The Hawaiian government official who mistakenly caused a nuclear missile alert to be sent to the islands’ residents over the weekend will not be terminated, CBS news reports. He will, however, be reassigned to a different job. In case you missed it over the weekend, residents of Hawaii received an emergency warning shortly after 8 a.m. Hawaiian Standard Time on Saturday morning that read, “BALLISTIC MISSILE THREAT INBOUND TO HAWAII. SEEK IMMEDIATE SHELTER.
For reasons that aren’t immediately clear, social media is abuzz today about this 15-year-old article in which reporters for an Oregon alternative newspaper published the contents of city officials’ trash in order to prove a point. The story is old, but the amazed reactions to it illustrate a valuable point: People do not understand that their trash is not safe from prying eyes, including the eyes of the police.
The government is about 10 days away from running out of operating funds (again), which means that it’s time once again to point fingers about who is to blame for the looming government shutdown. Predicting these sorts of things is a fool’s game, but if I had to lay money down right now, I would say there are at least 50/50 odds that at least a partial shutdown happens on Jan. 19.
There's so much controversy over whether Trump did or did not use the actual word "s***hole." I think it's causing people to lose sight of the bigger issue, which is Trump's view of what purpose immigration serves and how backwards it is.
Muck Rack makes it simple to find people, tweets, or articles that mention any name, keyword, company, hashtag etc. We've compiled this guide to help you make the most of your search.
Selecting a term
Start searching tweets, articles from media outlets, articles mentioned in tweets, journalists'
names, titles and bios with some suggested searches:
Companies or Topics (e.g. iPhone, Microsoft)
Phrases (e.g. "cloud computing") — use quotes to keep the terms together
Twitter handles (e.g. @username) — returns those who have mentioned or replied to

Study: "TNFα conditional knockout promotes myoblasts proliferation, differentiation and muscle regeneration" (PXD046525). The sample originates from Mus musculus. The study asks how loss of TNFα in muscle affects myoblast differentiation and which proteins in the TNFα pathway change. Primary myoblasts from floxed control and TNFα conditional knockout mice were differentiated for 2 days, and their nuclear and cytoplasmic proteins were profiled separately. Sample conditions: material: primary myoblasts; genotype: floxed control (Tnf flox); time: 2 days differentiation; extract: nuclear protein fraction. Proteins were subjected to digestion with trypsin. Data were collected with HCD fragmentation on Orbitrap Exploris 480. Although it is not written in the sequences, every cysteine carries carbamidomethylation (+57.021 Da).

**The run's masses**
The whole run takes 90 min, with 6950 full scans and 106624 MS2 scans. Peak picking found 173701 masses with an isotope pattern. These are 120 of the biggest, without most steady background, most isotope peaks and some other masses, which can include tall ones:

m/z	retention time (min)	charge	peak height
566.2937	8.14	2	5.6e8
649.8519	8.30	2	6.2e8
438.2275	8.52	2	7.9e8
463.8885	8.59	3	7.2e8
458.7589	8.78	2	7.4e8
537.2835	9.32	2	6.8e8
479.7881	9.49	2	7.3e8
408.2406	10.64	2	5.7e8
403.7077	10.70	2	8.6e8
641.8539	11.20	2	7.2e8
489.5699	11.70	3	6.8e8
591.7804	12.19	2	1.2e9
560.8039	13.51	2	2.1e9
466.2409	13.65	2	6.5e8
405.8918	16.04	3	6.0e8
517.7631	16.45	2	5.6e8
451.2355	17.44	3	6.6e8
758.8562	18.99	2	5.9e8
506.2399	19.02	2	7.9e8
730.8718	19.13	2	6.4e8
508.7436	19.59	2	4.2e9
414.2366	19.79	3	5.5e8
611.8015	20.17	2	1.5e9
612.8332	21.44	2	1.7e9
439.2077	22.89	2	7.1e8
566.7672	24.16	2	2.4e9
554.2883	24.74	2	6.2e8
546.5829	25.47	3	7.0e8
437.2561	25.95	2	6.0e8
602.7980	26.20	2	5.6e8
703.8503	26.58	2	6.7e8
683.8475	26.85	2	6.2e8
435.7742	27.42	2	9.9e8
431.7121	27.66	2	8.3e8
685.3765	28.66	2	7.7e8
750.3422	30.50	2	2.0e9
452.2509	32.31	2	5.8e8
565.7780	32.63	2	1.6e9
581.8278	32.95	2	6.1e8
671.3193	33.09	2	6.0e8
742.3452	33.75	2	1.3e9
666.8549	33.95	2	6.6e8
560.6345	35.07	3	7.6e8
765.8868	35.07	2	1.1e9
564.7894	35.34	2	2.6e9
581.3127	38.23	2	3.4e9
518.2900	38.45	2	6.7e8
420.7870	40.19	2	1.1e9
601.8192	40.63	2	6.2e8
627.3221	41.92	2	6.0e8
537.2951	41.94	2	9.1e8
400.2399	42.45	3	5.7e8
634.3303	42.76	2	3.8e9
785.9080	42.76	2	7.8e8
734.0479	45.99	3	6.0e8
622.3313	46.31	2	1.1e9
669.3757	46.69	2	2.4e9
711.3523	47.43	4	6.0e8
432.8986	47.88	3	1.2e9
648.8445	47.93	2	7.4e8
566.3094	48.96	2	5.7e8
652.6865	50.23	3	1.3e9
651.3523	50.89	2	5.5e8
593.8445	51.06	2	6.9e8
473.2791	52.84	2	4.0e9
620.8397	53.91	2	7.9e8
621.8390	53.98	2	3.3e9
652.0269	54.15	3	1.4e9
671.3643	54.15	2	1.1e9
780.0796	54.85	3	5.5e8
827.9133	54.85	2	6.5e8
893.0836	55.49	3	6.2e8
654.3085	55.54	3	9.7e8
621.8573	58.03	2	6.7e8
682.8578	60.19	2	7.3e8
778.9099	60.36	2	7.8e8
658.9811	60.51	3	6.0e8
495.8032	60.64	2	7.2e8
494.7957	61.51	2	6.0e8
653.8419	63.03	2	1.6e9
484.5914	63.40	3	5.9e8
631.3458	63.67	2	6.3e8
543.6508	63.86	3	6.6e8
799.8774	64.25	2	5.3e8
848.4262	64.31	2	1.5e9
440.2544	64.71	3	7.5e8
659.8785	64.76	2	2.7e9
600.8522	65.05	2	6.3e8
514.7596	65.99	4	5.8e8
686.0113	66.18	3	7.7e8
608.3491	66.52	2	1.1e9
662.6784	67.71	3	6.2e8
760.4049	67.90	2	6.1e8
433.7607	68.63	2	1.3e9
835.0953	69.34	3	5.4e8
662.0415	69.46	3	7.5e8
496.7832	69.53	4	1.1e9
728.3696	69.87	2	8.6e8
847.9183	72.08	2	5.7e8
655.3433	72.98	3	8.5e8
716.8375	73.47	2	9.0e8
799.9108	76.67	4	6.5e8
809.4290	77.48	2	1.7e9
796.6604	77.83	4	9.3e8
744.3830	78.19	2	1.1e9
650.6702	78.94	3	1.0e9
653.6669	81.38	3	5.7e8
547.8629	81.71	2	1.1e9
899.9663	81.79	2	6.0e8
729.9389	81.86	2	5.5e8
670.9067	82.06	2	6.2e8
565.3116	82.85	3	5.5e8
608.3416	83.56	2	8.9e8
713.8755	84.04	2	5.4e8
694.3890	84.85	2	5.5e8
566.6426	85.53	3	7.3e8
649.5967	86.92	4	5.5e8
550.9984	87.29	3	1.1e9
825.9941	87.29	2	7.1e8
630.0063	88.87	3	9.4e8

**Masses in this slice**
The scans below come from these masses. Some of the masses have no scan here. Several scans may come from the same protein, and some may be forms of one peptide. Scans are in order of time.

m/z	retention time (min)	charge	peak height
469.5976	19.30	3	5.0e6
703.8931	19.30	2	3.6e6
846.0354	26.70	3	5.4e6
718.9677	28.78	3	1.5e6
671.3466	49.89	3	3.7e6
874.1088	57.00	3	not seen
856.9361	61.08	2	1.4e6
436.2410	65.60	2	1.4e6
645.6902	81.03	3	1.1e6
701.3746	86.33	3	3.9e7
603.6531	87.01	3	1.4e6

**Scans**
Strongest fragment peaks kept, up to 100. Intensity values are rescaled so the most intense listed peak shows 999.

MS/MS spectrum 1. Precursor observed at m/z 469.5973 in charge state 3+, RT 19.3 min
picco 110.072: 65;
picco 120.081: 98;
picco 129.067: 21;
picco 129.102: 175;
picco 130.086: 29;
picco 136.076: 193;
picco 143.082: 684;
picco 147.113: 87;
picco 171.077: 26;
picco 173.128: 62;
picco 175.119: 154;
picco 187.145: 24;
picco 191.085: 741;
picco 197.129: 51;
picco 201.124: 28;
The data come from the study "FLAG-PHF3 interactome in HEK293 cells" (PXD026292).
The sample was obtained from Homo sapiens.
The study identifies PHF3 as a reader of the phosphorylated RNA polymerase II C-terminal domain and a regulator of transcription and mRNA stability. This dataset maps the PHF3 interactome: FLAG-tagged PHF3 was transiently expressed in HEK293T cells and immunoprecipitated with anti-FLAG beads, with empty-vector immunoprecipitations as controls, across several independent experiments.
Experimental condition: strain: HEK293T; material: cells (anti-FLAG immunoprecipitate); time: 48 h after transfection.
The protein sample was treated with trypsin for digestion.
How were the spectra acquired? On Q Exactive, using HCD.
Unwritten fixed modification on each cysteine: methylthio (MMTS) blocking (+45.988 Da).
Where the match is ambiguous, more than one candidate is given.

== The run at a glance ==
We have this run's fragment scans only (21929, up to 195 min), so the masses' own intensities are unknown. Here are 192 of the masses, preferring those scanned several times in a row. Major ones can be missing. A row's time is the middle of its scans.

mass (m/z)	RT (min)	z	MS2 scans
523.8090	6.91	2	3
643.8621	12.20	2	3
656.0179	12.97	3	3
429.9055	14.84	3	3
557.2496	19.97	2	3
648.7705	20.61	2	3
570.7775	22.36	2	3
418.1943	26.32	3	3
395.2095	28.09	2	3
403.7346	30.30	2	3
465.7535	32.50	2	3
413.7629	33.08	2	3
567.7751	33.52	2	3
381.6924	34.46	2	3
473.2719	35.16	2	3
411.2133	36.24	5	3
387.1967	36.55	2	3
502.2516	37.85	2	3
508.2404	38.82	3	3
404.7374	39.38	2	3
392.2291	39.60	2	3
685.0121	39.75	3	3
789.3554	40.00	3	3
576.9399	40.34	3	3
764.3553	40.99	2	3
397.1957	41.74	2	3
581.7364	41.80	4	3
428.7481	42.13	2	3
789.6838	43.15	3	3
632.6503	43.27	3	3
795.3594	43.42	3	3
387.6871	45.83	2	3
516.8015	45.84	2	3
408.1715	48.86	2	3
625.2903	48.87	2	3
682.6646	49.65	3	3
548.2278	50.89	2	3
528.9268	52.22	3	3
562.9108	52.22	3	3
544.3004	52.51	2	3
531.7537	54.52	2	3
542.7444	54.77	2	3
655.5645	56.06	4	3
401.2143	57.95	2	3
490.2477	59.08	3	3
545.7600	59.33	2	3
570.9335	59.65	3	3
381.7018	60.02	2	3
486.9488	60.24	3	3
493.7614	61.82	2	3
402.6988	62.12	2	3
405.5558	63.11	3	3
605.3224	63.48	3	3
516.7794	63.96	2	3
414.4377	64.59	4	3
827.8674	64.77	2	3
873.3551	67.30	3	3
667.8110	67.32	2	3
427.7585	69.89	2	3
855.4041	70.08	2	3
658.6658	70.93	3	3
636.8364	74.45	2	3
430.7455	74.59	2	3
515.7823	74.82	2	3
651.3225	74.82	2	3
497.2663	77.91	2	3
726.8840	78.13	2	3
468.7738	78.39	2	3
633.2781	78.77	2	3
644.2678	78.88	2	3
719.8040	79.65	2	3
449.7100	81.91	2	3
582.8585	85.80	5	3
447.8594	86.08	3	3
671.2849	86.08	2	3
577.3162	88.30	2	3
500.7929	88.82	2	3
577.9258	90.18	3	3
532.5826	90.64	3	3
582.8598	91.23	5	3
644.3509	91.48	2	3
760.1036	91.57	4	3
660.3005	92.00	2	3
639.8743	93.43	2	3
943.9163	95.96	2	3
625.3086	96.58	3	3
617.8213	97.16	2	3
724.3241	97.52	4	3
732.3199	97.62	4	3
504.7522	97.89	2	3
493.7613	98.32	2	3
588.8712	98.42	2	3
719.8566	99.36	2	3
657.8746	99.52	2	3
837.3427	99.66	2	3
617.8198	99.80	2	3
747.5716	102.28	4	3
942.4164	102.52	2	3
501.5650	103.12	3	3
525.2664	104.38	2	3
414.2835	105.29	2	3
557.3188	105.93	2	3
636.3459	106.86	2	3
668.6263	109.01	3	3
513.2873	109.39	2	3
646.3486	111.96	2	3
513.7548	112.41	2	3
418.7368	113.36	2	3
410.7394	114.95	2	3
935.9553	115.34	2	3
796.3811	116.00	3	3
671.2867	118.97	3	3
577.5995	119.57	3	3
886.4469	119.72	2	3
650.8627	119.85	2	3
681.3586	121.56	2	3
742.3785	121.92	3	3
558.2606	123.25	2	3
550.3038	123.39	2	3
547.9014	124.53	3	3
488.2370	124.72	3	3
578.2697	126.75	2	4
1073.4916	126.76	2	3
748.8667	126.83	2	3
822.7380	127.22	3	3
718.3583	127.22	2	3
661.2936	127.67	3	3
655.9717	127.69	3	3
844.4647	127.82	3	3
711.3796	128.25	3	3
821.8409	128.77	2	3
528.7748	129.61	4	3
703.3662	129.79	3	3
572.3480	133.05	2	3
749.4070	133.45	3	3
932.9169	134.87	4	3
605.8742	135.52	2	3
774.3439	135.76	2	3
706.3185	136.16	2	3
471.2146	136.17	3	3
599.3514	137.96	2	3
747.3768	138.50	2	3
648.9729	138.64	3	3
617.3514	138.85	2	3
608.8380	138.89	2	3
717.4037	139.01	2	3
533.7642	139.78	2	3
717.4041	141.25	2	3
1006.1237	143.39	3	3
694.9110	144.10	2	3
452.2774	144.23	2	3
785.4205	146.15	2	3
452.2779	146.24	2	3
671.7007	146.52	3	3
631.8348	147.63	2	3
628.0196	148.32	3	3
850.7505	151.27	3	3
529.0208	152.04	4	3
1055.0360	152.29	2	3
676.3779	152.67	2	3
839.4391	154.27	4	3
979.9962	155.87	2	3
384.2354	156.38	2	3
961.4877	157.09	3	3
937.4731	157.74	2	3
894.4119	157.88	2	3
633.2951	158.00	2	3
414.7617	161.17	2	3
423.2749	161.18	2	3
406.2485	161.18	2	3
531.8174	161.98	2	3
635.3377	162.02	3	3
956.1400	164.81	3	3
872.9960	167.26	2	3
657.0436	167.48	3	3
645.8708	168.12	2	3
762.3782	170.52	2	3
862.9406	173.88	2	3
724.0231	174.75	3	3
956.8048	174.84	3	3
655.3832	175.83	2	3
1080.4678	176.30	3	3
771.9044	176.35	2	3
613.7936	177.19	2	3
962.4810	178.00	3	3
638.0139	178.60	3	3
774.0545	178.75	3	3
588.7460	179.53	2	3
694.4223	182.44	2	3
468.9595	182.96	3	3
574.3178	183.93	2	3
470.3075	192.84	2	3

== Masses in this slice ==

Names (e.g. "David Pogue")
Hashtags (e.g. #sxsw, #london2012)
Bio details (e.g. vegan, Olympics, father)
Muck Rack's Advanced Search allows for many boolean operators.
Find results that mention multiple specified terms, use AND or
+. For example, ensure each result contains both Elon Musk and Mark Zuckerberg by
searching Musk AND Zuckerberg or Musk + Zuckerberg.
Use the operators OR or , to broaden your search when you'd like either of
multiple terms to appear in results. (This is the default behavior of our search when no operators
are used). For example, results will contain either cake or cookie by searching cake OR cookie or cake,cookie
Use NOT or - to subtract results from your search. For
example, searching Disney will yield results about the Walt Disney Company as well as Walt Disney
World Resort. To exclude mentions of Disney World, search for Disney -World or Disney
When using one of these operators with a phrase, enclose it in quotation marks. For example, you can
find results about smartphones excluding Apple's iPhone 4S by searching smartphone -"iPhone
Exact case matching or punctuation
If you're searching for a brand name or keyword that relies on specific punctuation marks or capitalization, you can
find results that match your exact query by adding matchcase: before the keyword you're searching for, like matchcase:E*TRADE .
Use parentheses to separate multiple
boolean phrases. For example, to find journalists talking about having fun in Disney World or
Disneyland, search for ("disney world" OR disneyland) AND fun.
An asterisk can be used to search for any variation of a root word truncated by the asterisk. For example, searching for admin* will return results for administrator, administration, administer, administered, etc.
A near operator is an AND operator where you can control the distance between the words. You can vary the distance the near operation uses by adding a forward slash and number (between 0-99) such as strawberries NEAR/10 "whipped cream", which means the strawberries must exist within 10 words of "whipped cream".